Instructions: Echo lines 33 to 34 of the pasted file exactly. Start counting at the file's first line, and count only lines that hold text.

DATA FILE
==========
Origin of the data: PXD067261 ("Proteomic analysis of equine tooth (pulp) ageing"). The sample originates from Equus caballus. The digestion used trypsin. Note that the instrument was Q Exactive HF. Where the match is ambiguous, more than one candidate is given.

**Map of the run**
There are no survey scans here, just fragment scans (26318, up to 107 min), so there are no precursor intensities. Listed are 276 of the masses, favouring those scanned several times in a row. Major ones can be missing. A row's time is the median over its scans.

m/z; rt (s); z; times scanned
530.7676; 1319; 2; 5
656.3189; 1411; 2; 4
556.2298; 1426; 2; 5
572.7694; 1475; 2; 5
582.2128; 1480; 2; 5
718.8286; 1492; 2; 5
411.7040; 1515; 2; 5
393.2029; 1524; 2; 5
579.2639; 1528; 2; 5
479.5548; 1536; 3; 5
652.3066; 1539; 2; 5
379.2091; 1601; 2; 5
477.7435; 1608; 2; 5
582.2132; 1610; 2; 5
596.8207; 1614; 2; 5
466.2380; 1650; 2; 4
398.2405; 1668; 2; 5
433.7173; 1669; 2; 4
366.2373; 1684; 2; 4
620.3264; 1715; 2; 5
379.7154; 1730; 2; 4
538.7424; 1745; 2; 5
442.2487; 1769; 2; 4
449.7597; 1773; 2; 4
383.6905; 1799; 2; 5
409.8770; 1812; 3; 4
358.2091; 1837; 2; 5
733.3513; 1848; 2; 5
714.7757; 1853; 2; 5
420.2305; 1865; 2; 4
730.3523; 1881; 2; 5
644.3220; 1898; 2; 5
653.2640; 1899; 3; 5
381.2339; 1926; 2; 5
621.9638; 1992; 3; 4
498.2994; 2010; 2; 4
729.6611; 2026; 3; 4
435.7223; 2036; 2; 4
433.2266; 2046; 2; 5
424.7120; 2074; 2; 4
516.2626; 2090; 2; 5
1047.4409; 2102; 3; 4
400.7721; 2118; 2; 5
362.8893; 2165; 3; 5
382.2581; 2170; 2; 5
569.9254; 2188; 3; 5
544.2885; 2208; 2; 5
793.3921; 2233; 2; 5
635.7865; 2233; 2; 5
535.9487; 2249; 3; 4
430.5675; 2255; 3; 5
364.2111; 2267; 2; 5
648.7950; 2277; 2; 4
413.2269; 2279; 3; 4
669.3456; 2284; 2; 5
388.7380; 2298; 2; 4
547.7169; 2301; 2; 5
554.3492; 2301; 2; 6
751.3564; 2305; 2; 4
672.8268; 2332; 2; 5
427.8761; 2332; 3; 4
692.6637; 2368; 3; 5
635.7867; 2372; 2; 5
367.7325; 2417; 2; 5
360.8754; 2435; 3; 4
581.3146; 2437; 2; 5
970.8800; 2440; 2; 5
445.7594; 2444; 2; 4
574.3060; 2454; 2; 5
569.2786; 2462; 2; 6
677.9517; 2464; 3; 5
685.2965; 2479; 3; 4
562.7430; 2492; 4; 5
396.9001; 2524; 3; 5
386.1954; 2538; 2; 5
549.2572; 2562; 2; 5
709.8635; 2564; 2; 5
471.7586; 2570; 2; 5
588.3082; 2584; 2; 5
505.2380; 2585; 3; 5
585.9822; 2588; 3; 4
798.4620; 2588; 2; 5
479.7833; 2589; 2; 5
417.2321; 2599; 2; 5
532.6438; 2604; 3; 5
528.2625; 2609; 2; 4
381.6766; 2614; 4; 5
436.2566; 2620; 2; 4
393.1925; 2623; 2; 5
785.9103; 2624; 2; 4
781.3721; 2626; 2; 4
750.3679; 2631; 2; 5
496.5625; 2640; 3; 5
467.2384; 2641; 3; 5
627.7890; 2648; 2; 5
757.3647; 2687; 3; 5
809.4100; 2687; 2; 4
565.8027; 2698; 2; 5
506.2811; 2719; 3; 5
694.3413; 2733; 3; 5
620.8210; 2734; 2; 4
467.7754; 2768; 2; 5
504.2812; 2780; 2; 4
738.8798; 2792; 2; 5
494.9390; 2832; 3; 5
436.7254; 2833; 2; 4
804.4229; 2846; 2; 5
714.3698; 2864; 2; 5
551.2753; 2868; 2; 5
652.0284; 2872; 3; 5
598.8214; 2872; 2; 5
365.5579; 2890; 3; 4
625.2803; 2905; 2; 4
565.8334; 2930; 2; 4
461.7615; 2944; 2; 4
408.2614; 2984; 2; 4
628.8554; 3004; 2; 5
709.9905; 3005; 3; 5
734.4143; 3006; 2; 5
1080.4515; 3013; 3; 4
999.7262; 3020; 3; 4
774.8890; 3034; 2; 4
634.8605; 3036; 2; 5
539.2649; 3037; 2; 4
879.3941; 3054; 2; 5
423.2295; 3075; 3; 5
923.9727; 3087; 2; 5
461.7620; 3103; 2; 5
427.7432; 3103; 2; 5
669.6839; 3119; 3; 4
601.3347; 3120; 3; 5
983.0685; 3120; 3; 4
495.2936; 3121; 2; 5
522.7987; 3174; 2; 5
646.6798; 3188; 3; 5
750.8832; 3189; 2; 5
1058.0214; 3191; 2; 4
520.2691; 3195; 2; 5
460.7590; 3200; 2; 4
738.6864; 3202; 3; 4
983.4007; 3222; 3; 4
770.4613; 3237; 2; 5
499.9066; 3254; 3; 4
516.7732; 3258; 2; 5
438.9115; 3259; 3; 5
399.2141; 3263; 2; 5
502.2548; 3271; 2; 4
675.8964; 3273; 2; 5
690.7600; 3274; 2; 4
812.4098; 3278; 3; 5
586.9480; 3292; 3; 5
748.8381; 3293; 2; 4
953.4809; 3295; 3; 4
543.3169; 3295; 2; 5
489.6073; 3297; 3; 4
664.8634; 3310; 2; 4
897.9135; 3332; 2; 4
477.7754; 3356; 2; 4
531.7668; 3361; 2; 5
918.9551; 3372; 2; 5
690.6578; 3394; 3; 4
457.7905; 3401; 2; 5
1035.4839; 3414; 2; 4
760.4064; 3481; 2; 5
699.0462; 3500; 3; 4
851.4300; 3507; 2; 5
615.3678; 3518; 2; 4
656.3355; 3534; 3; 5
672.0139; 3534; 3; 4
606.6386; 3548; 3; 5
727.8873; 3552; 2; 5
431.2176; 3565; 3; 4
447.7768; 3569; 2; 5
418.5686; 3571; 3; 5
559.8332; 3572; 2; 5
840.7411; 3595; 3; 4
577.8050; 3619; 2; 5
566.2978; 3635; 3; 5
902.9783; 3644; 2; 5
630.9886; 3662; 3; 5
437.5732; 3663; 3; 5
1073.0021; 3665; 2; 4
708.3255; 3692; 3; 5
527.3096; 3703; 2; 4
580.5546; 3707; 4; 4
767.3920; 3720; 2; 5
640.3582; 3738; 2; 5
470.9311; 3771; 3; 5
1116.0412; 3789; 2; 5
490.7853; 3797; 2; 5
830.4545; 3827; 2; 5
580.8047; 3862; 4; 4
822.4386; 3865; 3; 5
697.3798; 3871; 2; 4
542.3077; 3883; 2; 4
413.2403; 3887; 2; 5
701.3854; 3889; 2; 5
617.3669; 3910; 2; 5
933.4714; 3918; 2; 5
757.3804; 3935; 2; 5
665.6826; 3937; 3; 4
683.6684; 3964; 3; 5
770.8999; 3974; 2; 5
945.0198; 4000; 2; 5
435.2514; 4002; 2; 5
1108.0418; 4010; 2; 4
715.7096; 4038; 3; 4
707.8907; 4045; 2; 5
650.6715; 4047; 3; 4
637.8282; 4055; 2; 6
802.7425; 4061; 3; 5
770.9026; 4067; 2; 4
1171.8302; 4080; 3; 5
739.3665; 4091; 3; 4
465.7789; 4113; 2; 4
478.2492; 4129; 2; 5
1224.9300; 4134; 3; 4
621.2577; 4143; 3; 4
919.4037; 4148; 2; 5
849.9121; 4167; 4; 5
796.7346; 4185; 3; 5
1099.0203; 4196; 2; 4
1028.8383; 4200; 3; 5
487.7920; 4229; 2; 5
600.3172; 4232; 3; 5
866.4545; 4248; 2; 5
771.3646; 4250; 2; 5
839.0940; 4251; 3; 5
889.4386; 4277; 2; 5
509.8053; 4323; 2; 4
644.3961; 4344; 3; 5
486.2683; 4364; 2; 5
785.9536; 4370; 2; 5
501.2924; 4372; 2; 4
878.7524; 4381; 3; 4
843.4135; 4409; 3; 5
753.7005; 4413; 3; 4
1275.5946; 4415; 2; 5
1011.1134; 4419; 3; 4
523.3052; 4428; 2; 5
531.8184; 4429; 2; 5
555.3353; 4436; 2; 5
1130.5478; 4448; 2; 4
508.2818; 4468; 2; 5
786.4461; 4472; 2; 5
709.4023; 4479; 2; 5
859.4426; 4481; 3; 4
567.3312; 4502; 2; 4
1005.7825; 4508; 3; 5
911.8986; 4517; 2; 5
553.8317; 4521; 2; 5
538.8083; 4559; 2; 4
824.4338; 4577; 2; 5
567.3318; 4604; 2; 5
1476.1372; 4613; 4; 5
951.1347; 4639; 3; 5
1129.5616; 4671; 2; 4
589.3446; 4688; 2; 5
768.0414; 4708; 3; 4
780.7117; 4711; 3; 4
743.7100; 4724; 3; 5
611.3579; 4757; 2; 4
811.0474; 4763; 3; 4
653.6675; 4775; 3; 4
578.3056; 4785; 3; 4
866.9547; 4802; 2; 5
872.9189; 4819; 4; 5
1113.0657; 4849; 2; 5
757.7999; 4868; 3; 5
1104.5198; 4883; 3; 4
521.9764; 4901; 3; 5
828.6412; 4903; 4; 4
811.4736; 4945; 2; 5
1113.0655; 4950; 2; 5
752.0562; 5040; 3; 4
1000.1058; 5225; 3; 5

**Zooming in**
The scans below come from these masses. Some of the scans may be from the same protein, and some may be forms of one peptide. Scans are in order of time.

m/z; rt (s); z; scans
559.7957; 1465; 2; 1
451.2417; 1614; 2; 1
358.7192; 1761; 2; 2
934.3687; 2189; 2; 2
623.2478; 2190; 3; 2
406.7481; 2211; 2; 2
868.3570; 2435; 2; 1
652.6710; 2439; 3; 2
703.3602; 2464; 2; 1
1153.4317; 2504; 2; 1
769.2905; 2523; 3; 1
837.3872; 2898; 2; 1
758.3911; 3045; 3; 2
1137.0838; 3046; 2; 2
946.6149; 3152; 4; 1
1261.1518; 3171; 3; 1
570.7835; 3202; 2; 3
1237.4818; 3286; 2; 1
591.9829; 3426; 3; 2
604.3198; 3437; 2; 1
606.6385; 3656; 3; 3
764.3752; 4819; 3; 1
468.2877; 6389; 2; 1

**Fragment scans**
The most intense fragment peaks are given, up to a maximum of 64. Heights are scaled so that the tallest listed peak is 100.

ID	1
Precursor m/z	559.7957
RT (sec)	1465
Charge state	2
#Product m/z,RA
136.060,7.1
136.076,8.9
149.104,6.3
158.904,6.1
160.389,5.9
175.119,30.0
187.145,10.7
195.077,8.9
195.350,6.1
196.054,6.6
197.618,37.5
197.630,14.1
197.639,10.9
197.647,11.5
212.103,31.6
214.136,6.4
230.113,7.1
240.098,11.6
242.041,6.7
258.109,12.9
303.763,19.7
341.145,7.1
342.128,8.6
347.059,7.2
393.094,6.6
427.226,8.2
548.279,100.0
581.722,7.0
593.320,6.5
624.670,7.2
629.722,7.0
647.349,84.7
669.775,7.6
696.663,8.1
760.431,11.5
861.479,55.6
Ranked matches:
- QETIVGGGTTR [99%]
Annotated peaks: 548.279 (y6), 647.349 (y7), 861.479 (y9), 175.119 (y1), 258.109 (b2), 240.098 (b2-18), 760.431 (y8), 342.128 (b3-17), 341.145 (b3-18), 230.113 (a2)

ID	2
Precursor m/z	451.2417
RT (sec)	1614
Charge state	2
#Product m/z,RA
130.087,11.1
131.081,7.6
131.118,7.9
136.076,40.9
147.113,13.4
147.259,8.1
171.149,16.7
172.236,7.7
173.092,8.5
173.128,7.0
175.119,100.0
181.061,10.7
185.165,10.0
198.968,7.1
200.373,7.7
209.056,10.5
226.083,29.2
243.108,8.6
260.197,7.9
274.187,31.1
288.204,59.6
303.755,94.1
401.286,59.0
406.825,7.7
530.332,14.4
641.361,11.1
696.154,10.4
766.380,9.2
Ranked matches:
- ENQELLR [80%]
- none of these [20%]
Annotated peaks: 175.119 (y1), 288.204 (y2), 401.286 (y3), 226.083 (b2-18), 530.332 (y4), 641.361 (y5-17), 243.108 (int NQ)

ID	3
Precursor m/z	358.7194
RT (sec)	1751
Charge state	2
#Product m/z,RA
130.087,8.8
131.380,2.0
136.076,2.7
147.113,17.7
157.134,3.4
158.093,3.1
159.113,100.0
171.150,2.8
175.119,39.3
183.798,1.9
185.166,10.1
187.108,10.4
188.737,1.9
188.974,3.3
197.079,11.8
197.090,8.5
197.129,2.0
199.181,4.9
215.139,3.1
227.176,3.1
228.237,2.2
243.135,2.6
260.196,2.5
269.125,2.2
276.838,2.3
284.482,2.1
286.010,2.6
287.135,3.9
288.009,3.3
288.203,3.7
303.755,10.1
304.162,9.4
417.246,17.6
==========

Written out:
714.7757; 1853; 2; 5
420.2305; 1865; 2; 4